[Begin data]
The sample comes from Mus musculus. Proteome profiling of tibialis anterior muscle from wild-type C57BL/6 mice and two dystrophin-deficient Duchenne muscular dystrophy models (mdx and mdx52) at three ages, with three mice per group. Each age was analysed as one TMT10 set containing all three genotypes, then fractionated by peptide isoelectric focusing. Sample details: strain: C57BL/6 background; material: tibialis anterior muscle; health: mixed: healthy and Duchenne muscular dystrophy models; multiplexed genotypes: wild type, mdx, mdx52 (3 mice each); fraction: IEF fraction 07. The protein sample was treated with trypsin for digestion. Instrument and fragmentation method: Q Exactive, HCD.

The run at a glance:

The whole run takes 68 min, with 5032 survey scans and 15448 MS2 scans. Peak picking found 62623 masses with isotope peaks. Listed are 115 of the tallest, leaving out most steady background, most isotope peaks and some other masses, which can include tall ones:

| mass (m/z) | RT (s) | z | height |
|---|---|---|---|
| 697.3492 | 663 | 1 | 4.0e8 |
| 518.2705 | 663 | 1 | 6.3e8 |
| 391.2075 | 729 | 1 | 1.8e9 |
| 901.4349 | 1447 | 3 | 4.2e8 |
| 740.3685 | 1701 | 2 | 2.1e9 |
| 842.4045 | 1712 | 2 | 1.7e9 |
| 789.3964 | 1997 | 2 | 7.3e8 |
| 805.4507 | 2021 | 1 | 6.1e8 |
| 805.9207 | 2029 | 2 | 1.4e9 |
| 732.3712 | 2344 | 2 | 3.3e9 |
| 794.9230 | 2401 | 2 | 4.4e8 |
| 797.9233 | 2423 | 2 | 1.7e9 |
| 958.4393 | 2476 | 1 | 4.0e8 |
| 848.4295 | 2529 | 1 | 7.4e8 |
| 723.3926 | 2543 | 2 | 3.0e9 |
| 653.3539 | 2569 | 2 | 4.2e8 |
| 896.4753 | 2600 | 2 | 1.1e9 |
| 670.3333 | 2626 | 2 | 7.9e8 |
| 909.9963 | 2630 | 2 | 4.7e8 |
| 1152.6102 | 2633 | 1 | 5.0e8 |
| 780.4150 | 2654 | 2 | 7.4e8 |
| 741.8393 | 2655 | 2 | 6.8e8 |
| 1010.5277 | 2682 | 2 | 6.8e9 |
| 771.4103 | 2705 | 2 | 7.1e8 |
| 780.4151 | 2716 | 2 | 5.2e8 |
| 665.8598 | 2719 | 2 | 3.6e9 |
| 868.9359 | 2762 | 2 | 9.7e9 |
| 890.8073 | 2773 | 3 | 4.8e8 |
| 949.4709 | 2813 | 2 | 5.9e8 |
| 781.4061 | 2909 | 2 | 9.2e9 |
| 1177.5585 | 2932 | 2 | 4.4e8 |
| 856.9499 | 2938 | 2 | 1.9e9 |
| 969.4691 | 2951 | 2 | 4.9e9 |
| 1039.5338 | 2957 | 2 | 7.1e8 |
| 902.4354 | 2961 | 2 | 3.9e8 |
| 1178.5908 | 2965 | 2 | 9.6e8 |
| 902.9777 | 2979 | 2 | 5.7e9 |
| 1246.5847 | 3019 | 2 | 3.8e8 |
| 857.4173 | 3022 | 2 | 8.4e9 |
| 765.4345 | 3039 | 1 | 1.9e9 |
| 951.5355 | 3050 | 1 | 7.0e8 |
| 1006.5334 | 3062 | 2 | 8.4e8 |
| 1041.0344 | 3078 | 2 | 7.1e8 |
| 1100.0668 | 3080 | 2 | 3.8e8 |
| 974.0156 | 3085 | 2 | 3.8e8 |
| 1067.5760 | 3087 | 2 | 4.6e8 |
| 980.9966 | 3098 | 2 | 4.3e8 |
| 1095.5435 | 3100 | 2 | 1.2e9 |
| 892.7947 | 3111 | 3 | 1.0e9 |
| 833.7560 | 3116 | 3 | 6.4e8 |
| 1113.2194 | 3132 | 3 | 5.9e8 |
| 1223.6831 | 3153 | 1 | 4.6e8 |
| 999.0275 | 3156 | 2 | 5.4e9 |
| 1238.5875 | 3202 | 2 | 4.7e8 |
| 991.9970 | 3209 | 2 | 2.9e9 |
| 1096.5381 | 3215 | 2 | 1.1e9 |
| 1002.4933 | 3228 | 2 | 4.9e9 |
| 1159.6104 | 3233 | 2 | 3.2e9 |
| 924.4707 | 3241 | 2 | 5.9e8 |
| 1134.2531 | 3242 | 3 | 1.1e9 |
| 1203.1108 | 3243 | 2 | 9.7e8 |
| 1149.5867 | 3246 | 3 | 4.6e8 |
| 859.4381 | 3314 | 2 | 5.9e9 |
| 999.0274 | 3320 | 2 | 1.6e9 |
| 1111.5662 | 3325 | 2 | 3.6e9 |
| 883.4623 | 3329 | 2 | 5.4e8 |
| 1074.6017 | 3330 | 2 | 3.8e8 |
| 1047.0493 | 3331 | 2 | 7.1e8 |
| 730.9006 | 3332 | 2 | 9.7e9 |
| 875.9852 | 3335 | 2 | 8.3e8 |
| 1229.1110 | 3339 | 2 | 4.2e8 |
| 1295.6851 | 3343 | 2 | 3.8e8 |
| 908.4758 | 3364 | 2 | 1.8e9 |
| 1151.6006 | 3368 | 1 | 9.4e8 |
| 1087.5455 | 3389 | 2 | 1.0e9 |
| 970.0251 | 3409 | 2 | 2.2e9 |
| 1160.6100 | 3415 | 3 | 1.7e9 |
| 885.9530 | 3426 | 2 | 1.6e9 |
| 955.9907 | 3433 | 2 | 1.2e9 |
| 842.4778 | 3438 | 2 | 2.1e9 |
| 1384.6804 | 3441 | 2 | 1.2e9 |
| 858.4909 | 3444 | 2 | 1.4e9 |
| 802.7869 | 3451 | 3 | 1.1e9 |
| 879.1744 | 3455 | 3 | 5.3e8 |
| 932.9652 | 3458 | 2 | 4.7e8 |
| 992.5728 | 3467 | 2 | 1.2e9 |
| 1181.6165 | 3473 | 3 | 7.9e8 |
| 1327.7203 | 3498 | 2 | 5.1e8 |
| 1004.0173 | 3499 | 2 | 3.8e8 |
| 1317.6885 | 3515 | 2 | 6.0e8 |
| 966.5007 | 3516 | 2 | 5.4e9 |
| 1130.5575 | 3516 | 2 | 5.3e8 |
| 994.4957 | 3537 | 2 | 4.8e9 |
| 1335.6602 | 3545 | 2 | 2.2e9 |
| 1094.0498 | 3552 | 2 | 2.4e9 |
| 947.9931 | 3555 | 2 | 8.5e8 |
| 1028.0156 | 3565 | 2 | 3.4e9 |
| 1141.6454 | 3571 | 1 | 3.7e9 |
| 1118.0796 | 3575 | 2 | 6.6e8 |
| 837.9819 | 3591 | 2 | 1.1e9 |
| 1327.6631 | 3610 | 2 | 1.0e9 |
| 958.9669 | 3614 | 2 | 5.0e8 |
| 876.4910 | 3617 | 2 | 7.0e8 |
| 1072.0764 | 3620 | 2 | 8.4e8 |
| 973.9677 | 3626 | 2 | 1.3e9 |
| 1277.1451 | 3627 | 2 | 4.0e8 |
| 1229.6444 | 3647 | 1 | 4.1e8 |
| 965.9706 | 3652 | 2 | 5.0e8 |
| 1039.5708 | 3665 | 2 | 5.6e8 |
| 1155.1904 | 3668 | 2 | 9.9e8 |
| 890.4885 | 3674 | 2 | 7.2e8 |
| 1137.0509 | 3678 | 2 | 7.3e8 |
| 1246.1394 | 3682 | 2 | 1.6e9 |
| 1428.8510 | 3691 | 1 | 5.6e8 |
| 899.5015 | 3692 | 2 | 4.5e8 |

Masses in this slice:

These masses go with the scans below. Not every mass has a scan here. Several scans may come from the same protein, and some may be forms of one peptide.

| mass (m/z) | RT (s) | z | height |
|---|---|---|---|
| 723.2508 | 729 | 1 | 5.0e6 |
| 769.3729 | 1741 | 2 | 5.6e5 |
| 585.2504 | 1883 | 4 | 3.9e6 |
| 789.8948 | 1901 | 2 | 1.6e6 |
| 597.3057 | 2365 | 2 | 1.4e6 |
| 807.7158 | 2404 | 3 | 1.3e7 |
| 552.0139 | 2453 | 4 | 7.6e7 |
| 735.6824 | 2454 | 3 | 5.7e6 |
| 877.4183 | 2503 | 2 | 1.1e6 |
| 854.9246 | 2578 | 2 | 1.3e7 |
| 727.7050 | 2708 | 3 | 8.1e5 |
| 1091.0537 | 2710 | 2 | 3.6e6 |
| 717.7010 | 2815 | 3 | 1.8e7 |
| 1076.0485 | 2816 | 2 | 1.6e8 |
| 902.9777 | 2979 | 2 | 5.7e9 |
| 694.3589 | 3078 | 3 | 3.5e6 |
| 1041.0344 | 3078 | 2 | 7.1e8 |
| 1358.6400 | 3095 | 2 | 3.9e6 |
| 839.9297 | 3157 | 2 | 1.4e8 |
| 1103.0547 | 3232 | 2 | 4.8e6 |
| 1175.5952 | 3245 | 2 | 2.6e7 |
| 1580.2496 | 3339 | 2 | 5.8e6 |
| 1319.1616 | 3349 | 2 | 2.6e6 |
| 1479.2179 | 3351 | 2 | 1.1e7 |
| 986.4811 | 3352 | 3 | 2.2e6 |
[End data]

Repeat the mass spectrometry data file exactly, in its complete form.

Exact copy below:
The sample comes from Mus musculus. Proteome profiling of tibialis anterior muscle from wild-type C57BL/6 mice and two dystrophin-deficient Duchenne muscular dystrophy models (mdx and mdx52) at three ages, with three mice per group. Each age was analysed as one TMT10 set containing all three genotypes, then fractionated by peptide isoelectric focusing. Sample details: strain: C57BL/6 background; material: tibialis anterior muscle; health: mixed: healthy and Duchenne muscular dystrophy models; multiplexed genotypes: wild type, mdx, mdx52 (3 mice each); fraction: IEF fraction 07. The protein sample was treated with trypsin for digestion. Instrument and fragmentation method: Q Exactive, HCD.

The run at a glance:

The whole run takes 68 min, with 5032 survey scans and 15448 MS2 scans. Peak picking found 62623 masses with isotope peaks. Listed are 115 of the tallest, leaving out most steady background, most isotope peaks and some other masses, which can include tall ones:

| mass (m/z) | RT (s) | z | height |
|---|---|---|---|
| 697.3492 | 663 | 1 | 4.0e8 |
| 518.2705 | 663 | 1 | 6.3e8 |
| 391.2075 | 729 | 1 | 1.8e9 |
| 901.4349 | 1447 | 3 | 4.2e8 |
| 740.3685 | 1701 | 2 | 2.1e9 |
| 842.4045 | 1712 | 2 | 1.7e9 |
| 789.3964 | 1997 | 2 | 7.3e8 |
| 805.4507 | 2021 | 1 | 6.1e8 |
| 805.9207 | 2029 | 2 | 1.4e9 |
| 732.3712 | 2344 | 2 | 3.3e9 |
| 794.9230 | 2401 | 2 | 4.4e8 |
| 797.9233 | 2423 | 2 | 1.7e9 |
| 958.4393 | 2476 | 1 | 4.0e8 |
| 848.4295 | 2529 | 1 | 7.4e8 |
| 723.3926 | 2543 | 2 | 3.0e9 |
| 653.3539 | 2569 | 2 | 4.2e8 |
| 896.4753 | 2600 | 2 | 1.1e9 |
| 670.3333 | 2626 | 2 | 7.9e8 |
| 909.9963 | 2630 | 2 | 4.7e8 |
| 1152.6102 | 2633 | 1 | 5.0e8 |
| 780.4150 | 2654 | 2 | 7.4e8 |
| 741.8393 | 2655 | 2 | 6.8e8 |
| 1010.5277 | 2682 | 2 | 6.8e9 |
| 771.4103 | 2705 | 2 | 7.1e8 |
| 780.4151 | 2716 | 2 | 5.2e8 |
| 665.8598 | 2719 | 2 | 3.6e9 |
| 868.9359 | 2762 | 2 | 9.7e9 |
| 890.8073 | 2773 | 3 | 4.8e8 |
| 949.4709 | 2813 | 2 | 5.9e8 |
| 781.4061 | 2909 | 2 | 9.2e9 |
| 1177.5585 | 2932 | 2 | 4.4e8 |
| 856.9499 | 2938 | 2 | 1.9e9 |
| 969.4691 | 2951 | 2 | 4.9e9 |
| 1039.5338 | 2957 | 2 | 7.1e8 |
| 902.4354 | 2961 | 2 | 3.9e8 |
| 1178.5908 | 2965 | 2 | 9.6e8 |
| 902.9777 | 2979 | 2 | 5.7e9 |
| 1246.5847 | 3019 | 2 | 3.8e8 |
| 857.4173 | 3022 | 2 | 8.4e9 |
| 765.4345 | 3039 | 1 | 1.9e9 |
| 951.5355 | 3050 | 1 | 7.0e8 |
| 1006.5334 | 3062 | 2 | 8.4e8 |
| 1041.0344 | 3078 | 2 | 7.1e8 |
| 1100.0668 | 3080 | 2 | 3.8e8 |
| 974.0156 | 3085 | 2 | 3.8e8 |
| 1067.5760 | 3087 | 2 | 4.6e8 |
| 980.9966 | 3098 | 2 | 4.3e8 |
| 1095.5435 | 3100 | 2 | 1.2e9 |
| 892.7947 | 3111 | 3 | 1.0e9 |
| 833.7560 | 3116 | 3 | 6.4e8 |
| 1113.2194 | 3132 | 3 | 5.9e8 |
| 1223.6831 | 3153 | 1 | 4.6e8 |
| 999.0275 | 3156 | 2 | 5.4e9 |
| 1238.5875 | 3202 | 2 | 4.7e8 |
| 991.9970 | 3209 | 2 | 2.9e9 |
| 1096.5381 | 3215 | 2 | 1.1e9 |
| 1002.4933 | 3228 | 2 | 4.9e9 |
| 1159.6104 | 3233 | 2 | 3.2e9 |
| 924.4707 | 3241 | 2 | 5.9e8 |
| 1134.2531 | 3242 | 3 | 1.1e9 |
| 1203.1108 | 3243 | 2 | 9.7e8 |
| 1149.5867 | 3246 | 3 | 4.6e8 |
| 859.4381 | 3314 | 2 | 5.9e9 |
| 999.0274 | 3320 | 2 | 1.6e9 |
| 1111.5662 | 3325 | 2 | 3.6e9 |
| 883.4623 | 3329 | 2 | 5.4e8 |
| 1074.6017 | 3330 | 2 | 3.8e8 |
| 1047.0493 | 3331 | 2 | 7.1e8 |
| 730.9006 | 3332 | 2 | 9.7e9 |
| 875.9852 | 3335 | 2 | 8.3e8 |
| 1229.1110 | 3339 | 2 | 4.2e8 |
| 1295.6851 | 3343 | 2 | 3.8e8 |
| 908.4758 | 3364 | 2 | 1.8e9 |
| 1151.6006 | 3368 | 1 | 9.4e8 |
| 1087.5455 | 3389 | 2 | 1.0e9 |
| 970.0251 | 3409 | 2 | 2.2e9 |
| 1160.6100 | 3415 | 3 | 1.7e9 |
| 885.9530 | 3426 | 2 | 1.6e9 |
| 955.9907 | 3433 | 2 | 1.2e9 |
| 842.4778 | 3438 | 2 | 2.1e9 |
| 1384.6804 | 3441 | 2 | 1.2e9 |
| 858.4909 | 3444 | 2 | 1.4e9 |
| 802.7869 | 3451 | 3 | 1.1e9 |
| 879.1744 | 3455 | 3 | 5.3e8 |
| 932.9652 | 3458 | 2 | 4.7e8 |
| 992.5728 | 3467 | 2 | 1.2e9 |
| 1181.6165 | 3473 | 3 | 7.9e8 |
| 1327.7203 | 3498 | 2 | 5.1e8 |
| 1004.0173 | 3499 | 2 | 3.8e8 |
| 1317.6885 | 3515 | 2 | 6.0e8 |
| 966.5007 | 3516 | 2 | 5.4e9 |
| 1130.5575 | 3516 | 2 | 5.3e8 |
| 994.4957 | 3537 | 2 | 4.8e9 |
| 1335.6602 | 3545 | 2 | 2.2e9 |
| 1094.0498 | 3552 | 2 | 2.4e9 |
| 947.9931 | 3555 | 2 | 8.5e8 |
| 1028.0156 | 3565 | 2 | 3.4e9 |
| 1141.6454 | 3571 | 1 | 3.7e9 |
| 1118.0796 | 3575 | 2 | 6.6e8 |
| 837.9819 | 3591 | 2 | 1.1e9 |
| 1327.6631 | 3610 | 2 | 1.0e9 |
| 958.9669 | 3614 | 2 | 5.0e8 |
| 876.4910 | 3617 | 2 | 7.0e8 |
| 1072.0764 | 3620 | 2 | 8.4e8 |
| 973.9677 | 3626 | 2 | 1.3e9 |
| 1277.1451 | 3627 | 2 | 4.0e8 |
| 1229.6444 | 3647 | 1 | 4.1e8 |
| 965.9706 | 3652 | 2 | 5.0e8 |
| 1039.5708 | 3665 | 2 | 5.6e8 |
| 1155.1904 | 3668 | 2 | 9.9e8 |
| 890.4885 | 3674 | 2 | 7.2e8 |
| 1137.0509 | 3678 | 2 | 7.3e8 |
| 1246.1394 | 3682 | 2 | 1.6e9 |
| 1428.8510 | 3691 | 1 | 5.6e8 |
| 899.5015 | 3692 | 2 | 4.5e8 |

Masses in this slice:

These masses go with the scans below. Not every mass has a scan here. Several scans may come from the same protein, and some may be forms of one peptide.

| mass (m/z) | RT (s) | z | height |
|---|---|---|---|
| 723.2508 | 729 | 1 | 5.0e6 |
| 769.3729 | 1741 | 2 | 5.6e5 |
| 585.2504 | 1883 | 4 | 3.9e6 |
| 789.8948 | 1901 | 2 | 1.6e6 |
| 597.3057 | 2365 | 2 | 1.4e6 |
| 807.7158 | 2404 | 3 | 1.3e7 |
| 552.0139 | 2453 | 4 | 7.6e7 |
| 735.6824 | 2454 | 3 | 5.7e6 |
| 877.4183 | 2503 | 2 | 1.1e6 |
| 854.9246 | 2578 | 2 | 1.3e7 |
| 727.7050 | 2708 | 3 | 8.1e5 |
| 1091.0537 | 2710 | 2 | 3.6e6 |
| 717.7010 | 2815 | 3 | 1.8e7 |
| 1076.0485 | 2816 | 2 | 1.6e8 |
| 902.9777 | 2979 | 2 | 5.7e9 |
| 694.3589 | 3078 | 3 | 3.5e6 |
| 1041.0344 | 3078 | 2 | 7.1e8 |
| 1358.6400 | 3095 | 2 | 3.9e6 |
| 839.9297 | 3157 | 2 | 1.4e8 |
| 1103.0547 | 3232 | 2 | 4.8e6 |
| 1175.5952 | 3245 | 2 | 2.6e7 |
| 1580.2496 | 3339 | 2 | 5.8e6 |
| 1319.1616 | 3349 | 2 | 2.6e6 |
| 1479.2179 | 3351 | 2 | 1.1e7 |
| 986.4811 | 3352 | 3 | 2.2e6 |